The Mits Aoki Legacy Foundation perpetuates teachings on healing and accepting death
By Pat Gee Star Advertiser email@example.com
POSTED: 01:30 a.m. HST, Dec 06, 2014
As a counselor for many terminally ill patients, he held their hands and walked them through that journey without fear or denial.
“He would call it ‘living your dying,'” says Alan Gamble, a longtime devotee of Aoki, who was a popular religion professor at the University of Hawaii. Aoki was a mentor and “almost like a hanai dad” to Gamble, a clinical social worker and president of the Mits Aoki Legacy Foundation.
On Thursday the foundation is holding a dinner, which will feature remembrances detailing how Aoki’s “teachings and life influenced each of us with his light, love and wisdom,” Gamble said. Speakers will also discuss the organization’s ongoing work.
Reservations are no longer being taken, but 80 people have signed up for the 5:30 p.m. celebration at Natsunoya’s Tea House near Kamehameha Heights.
The organization is a continuation of The Foundation for Holistic Healing, founded in 1983 by Aoki. Gamble agreed to become its leader before Aoki died at age 95 in 2010.
He’s now focused on archiving his teacher’s class notes, writings and his acclaimed 2003 documentary, “Living Your Dying.”
A United Church of Christ minister since 1944, Aoki spearheaded the creation of the UH religion department in 1956. Gamble became one of Aoki’s students in 1974 and later worked as a teaching assistant.
“We think that he taught over 40,000 students over 40 years,” Gamble said, adding Aoki was a dynamic “master teacher.”
Due to the professor’s popularity among students, he held classes in the old Varsity Theatre on University Avenue. Nicknamed the “cosmic dancer,” Aoki was known to underscore a point by jumping onto a tabletop and making mock tai chi moves. He would grin as his startled students erupted into giggles, according to several sources. His lectures prompted nodding heads and audible “aahs” as students in the packed venue glimpsed a bit of enlightenment.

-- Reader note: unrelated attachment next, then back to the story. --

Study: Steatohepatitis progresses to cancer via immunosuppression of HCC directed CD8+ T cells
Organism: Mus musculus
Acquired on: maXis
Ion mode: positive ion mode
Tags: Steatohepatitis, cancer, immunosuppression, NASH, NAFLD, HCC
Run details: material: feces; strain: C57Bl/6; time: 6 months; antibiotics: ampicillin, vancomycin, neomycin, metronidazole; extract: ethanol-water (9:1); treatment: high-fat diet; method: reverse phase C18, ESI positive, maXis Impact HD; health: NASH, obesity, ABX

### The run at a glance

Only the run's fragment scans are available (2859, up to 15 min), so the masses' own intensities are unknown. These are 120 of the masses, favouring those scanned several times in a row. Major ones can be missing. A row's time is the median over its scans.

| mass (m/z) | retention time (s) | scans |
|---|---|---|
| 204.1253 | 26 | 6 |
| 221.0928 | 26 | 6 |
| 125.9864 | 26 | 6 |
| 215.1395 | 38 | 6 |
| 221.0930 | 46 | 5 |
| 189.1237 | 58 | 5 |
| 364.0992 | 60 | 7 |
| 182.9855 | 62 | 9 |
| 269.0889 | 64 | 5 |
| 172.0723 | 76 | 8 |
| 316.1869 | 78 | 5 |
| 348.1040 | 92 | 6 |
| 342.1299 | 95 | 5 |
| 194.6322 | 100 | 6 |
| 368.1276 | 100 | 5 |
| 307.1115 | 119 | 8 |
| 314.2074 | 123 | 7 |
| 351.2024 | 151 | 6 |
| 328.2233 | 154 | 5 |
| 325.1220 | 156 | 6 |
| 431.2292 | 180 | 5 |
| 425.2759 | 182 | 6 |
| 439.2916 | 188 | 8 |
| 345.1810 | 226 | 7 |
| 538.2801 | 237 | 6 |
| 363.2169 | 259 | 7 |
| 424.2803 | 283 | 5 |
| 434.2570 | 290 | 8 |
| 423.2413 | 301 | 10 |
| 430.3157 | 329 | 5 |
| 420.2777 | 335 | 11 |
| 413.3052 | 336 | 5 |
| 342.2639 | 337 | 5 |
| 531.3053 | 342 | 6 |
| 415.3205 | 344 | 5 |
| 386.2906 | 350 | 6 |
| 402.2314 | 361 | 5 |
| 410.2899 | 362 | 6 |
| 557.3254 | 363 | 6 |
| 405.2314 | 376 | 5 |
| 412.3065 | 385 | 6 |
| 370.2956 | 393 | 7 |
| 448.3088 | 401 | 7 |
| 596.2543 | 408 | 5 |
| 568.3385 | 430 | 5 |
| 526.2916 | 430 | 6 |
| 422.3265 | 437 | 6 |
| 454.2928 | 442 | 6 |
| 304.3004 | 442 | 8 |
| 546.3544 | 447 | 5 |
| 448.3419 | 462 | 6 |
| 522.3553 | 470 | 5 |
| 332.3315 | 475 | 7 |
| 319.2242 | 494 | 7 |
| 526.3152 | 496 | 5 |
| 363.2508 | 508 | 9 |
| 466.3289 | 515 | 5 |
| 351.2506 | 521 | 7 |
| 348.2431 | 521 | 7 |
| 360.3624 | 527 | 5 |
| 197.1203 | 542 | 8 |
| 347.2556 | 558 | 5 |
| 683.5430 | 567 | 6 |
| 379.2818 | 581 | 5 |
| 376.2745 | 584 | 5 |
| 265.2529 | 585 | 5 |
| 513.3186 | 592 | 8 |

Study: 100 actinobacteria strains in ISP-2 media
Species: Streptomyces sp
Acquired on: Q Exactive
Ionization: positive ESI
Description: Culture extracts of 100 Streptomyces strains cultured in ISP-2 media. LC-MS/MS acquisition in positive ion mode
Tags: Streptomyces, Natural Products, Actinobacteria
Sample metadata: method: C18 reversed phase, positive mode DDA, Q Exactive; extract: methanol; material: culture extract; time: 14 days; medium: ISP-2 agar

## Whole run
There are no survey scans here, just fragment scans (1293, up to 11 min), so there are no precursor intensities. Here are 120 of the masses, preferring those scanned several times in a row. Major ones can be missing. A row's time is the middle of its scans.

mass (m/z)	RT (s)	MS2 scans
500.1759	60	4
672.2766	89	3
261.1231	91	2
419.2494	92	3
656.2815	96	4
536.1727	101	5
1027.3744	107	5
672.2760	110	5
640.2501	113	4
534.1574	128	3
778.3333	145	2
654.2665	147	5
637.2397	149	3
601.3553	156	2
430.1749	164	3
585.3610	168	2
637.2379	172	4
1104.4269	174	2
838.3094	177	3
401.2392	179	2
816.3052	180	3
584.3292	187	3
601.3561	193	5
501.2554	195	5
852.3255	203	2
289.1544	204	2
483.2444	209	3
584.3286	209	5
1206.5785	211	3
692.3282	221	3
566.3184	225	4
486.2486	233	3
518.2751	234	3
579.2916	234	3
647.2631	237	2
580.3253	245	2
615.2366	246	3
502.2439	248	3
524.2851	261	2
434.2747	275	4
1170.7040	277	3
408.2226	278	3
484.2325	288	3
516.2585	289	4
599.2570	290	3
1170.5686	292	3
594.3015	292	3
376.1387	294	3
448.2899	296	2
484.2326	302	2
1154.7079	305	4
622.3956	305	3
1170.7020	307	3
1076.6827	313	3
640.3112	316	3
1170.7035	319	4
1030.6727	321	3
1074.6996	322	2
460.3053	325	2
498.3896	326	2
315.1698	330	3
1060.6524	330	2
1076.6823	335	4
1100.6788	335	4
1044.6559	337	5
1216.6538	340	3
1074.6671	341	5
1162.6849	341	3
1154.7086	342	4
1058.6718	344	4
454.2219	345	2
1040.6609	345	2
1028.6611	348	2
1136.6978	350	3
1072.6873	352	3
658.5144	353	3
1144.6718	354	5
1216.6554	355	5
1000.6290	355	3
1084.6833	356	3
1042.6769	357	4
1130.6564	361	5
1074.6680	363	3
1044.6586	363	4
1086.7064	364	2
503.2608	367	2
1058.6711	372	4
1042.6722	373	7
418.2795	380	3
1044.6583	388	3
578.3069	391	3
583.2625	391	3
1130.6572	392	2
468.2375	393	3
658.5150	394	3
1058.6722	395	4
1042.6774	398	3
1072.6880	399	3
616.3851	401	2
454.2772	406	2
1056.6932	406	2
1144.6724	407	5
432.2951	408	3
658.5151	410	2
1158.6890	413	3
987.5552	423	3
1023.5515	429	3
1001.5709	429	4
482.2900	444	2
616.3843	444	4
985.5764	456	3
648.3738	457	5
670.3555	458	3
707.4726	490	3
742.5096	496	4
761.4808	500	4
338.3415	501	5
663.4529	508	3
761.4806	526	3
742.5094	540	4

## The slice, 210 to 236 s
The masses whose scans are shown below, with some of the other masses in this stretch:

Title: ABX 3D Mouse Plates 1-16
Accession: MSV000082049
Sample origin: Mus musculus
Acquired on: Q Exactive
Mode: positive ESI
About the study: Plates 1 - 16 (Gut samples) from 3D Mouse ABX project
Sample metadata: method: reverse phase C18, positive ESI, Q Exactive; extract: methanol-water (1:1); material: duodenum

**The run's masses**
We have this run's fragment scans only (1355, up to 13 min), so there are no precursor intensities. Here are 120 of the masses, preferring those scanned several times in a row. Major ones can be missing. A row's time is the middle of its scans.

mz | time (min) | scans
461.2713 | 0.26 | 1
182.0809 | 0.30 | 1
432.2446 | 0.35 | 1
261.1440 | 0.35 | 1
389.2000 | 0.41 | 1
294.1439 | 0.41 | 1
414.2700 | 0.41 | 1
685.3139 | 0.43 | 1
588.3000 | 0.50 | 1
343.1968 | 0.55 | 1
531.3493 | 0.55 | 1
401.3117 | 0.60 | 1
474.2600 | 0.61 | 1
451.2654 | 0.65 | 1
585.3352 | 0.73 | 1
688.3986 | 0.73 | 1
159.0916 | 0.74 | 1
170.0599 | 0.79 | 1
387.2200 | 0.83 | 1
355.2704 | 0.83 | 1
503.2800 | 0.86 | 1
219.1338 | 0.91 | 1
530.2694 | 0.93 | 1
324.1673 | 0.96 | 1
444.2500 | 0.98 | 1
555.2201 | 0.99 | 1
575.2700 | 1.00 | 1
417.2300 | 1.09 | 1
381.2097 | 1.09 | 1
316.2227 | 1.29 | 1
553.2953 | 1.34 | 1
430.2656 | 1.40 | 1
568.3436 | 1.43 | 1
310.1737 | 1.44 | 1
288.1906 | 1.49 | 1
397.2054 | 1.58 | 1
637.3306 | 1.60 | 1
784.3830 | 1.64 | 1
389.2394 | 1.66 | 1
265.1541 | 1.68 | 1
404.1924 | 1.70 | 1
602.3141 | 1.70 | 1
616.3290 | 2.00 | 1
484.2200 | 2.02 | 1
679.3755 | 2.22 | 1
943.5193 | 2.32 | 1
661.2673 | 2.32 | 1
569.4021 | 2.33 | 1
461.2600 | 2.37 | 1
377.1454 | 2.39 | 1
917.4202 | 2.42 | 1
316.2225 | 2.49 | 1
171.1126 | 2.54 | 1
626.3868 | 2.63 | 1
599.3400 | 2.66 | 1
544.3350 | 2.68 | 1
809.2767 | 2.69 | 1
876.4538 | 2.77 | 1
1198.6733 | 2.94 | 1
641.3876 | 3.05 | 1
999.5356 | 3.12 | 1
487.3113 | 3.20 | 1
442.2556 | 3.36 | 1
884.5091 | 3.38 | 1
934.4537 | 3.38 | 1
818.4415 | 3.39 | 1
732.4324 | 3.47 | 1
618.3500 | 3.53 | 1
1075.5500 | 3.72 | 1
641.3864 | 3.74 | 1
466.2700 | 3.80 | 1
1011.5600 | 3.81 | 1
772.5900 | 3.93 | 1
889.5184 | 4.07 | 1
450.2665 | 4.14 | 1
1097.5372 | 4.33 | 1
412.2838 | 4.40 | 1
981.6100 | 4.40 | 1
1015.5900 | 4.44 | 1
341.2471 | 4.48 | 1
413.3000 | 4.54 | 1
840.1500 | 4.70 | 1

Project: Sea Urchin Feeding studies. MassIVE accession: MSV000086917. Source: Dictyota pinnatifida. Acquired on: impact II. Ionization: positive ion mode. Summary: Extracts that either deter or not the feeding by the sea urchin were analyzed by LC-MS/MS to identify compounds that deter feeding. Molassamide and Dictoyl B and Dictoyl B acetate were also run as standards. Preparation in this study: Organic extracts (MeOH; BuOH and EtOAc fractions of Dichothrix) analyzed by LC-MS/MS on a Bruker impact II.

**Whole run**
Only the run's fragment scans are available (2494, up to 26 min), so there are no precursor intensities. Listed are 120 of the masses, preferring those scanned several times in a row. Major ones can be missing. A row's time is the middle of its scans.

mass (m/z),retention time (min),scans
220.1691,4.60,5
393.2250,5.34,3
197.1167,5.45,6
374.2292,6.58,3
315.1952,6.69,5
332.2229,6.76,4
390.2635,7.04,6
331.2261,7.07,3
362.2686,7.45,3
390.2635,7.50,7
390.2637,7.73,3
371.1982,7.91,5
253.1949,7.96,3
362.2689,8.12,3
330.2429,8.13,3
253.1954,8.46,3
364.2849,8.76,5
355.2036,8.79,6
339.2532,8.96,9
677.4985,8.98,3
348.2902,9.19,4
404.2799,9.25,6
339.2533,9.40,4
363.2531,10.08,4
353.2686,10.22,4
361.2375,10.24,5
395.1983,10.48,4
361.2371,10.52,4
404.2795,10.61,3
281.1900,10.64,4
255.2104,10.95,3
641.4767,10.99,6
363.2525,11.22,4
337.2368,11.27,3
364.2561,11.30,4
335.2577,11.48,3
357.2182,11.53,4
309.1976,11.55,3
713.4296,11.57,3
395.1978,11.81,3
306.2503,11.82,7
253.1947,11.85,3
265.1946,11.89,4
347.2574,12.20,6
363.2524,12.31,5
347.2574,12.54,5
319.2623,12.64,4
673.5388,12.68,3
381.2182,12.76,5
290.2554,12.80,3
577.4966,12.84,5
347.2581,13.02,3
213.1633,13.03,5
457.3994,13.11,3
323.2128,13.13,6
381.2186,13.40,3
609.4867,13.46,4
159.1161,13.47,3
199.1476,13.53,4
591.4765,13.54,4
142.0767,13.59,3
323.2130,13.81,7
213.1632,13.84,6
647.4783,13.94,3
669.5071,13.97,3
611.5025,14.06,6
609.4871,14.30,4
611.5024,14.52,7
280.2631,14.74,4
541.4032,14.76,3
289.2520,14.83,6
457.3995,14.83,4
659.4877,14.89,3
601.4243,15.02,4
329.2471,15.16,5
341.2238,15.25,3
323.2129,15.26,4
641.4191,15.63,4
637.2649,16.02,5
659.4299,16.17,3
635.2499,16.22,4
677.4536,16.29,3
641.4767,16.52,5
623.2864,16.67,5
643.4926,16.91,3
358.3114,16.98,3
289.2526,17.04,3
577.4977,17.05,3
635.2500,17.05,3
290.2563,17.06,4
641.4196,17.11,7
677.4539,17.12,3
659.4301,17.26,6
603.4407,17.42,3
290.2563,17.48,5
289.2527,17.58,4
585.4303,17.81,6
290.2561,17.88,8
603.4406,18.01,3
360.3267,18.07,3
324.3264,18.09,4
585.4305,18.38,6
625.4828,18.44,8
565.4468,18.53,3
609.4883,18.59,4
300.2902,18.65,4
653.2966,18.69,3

“He knew his material so well, he embodied it. He could personalize his message so everybody could resonate to it, wherever they were coming from. He had that gift. Plus, he was very entertaining. He loved to tell jokes and make people laugh. He was a very joyful man and knew laughing was also healing,” Gamble said.
Born in the plantation town of Hawi on Hawaii island, Aoki attended the Chicago Theological Seminary and Union Theological Seminary.
Aoki’s documentary, screened at the Hawaii International Film Festival and shown periodically on PBS Hawaii, is about counseling four courageous people who faced death, including his wife, Lynne, and their families. In it he shared his own near-death experience in an auto accident in the 1960s and how it made him realize that understanding death was the key to self-understanding.
“Death puts us in touch with our deepest feelings, both anxiety and hope,” Aoki once said. Aoki was instrumental in the formation of Hospice Hawaii and trained hundreds of lay and professional counselors of the terminally ill, many of them cancer patients, Gamble said.
“There’s sometimes a taboo in our culture (to talk about death) because we’re so into denying suffering and death,” said Gamble.
Aoki helped people cope with physical and emotional pain, obtain spiritual understanding, mend relationships and help resolve situations.
“Mits would say that death makes all the manini, inconsequential things fall away” and prompts focus on “what’s important in life,” Gamble said.
At his teacher’s funeral, Gamble’s compared Aoki to “a diamond” with thousands of facets that were like the relationships he had with people.
“When light shines on these facets, it creates these wonderful rainbows. Mits had his own way of shining light and creating rainbows in other people’s lives, and he was also able to channel the light of God.” He added, “This wonderful, precious diamond we were able to have in our lives for 95 years in Hawaii, and his energy he shared with all, still remains.”
THE REV. MITS AOKI, A LIFE OF SERVICE
Remembrances of the late United Church of Christ minister will be shared at a dinner Thursday hosted by the Mits Aoki Legacy Foundation.
Donations to the foundation can by made at MitsAokiLegacy@hawaii.rr.com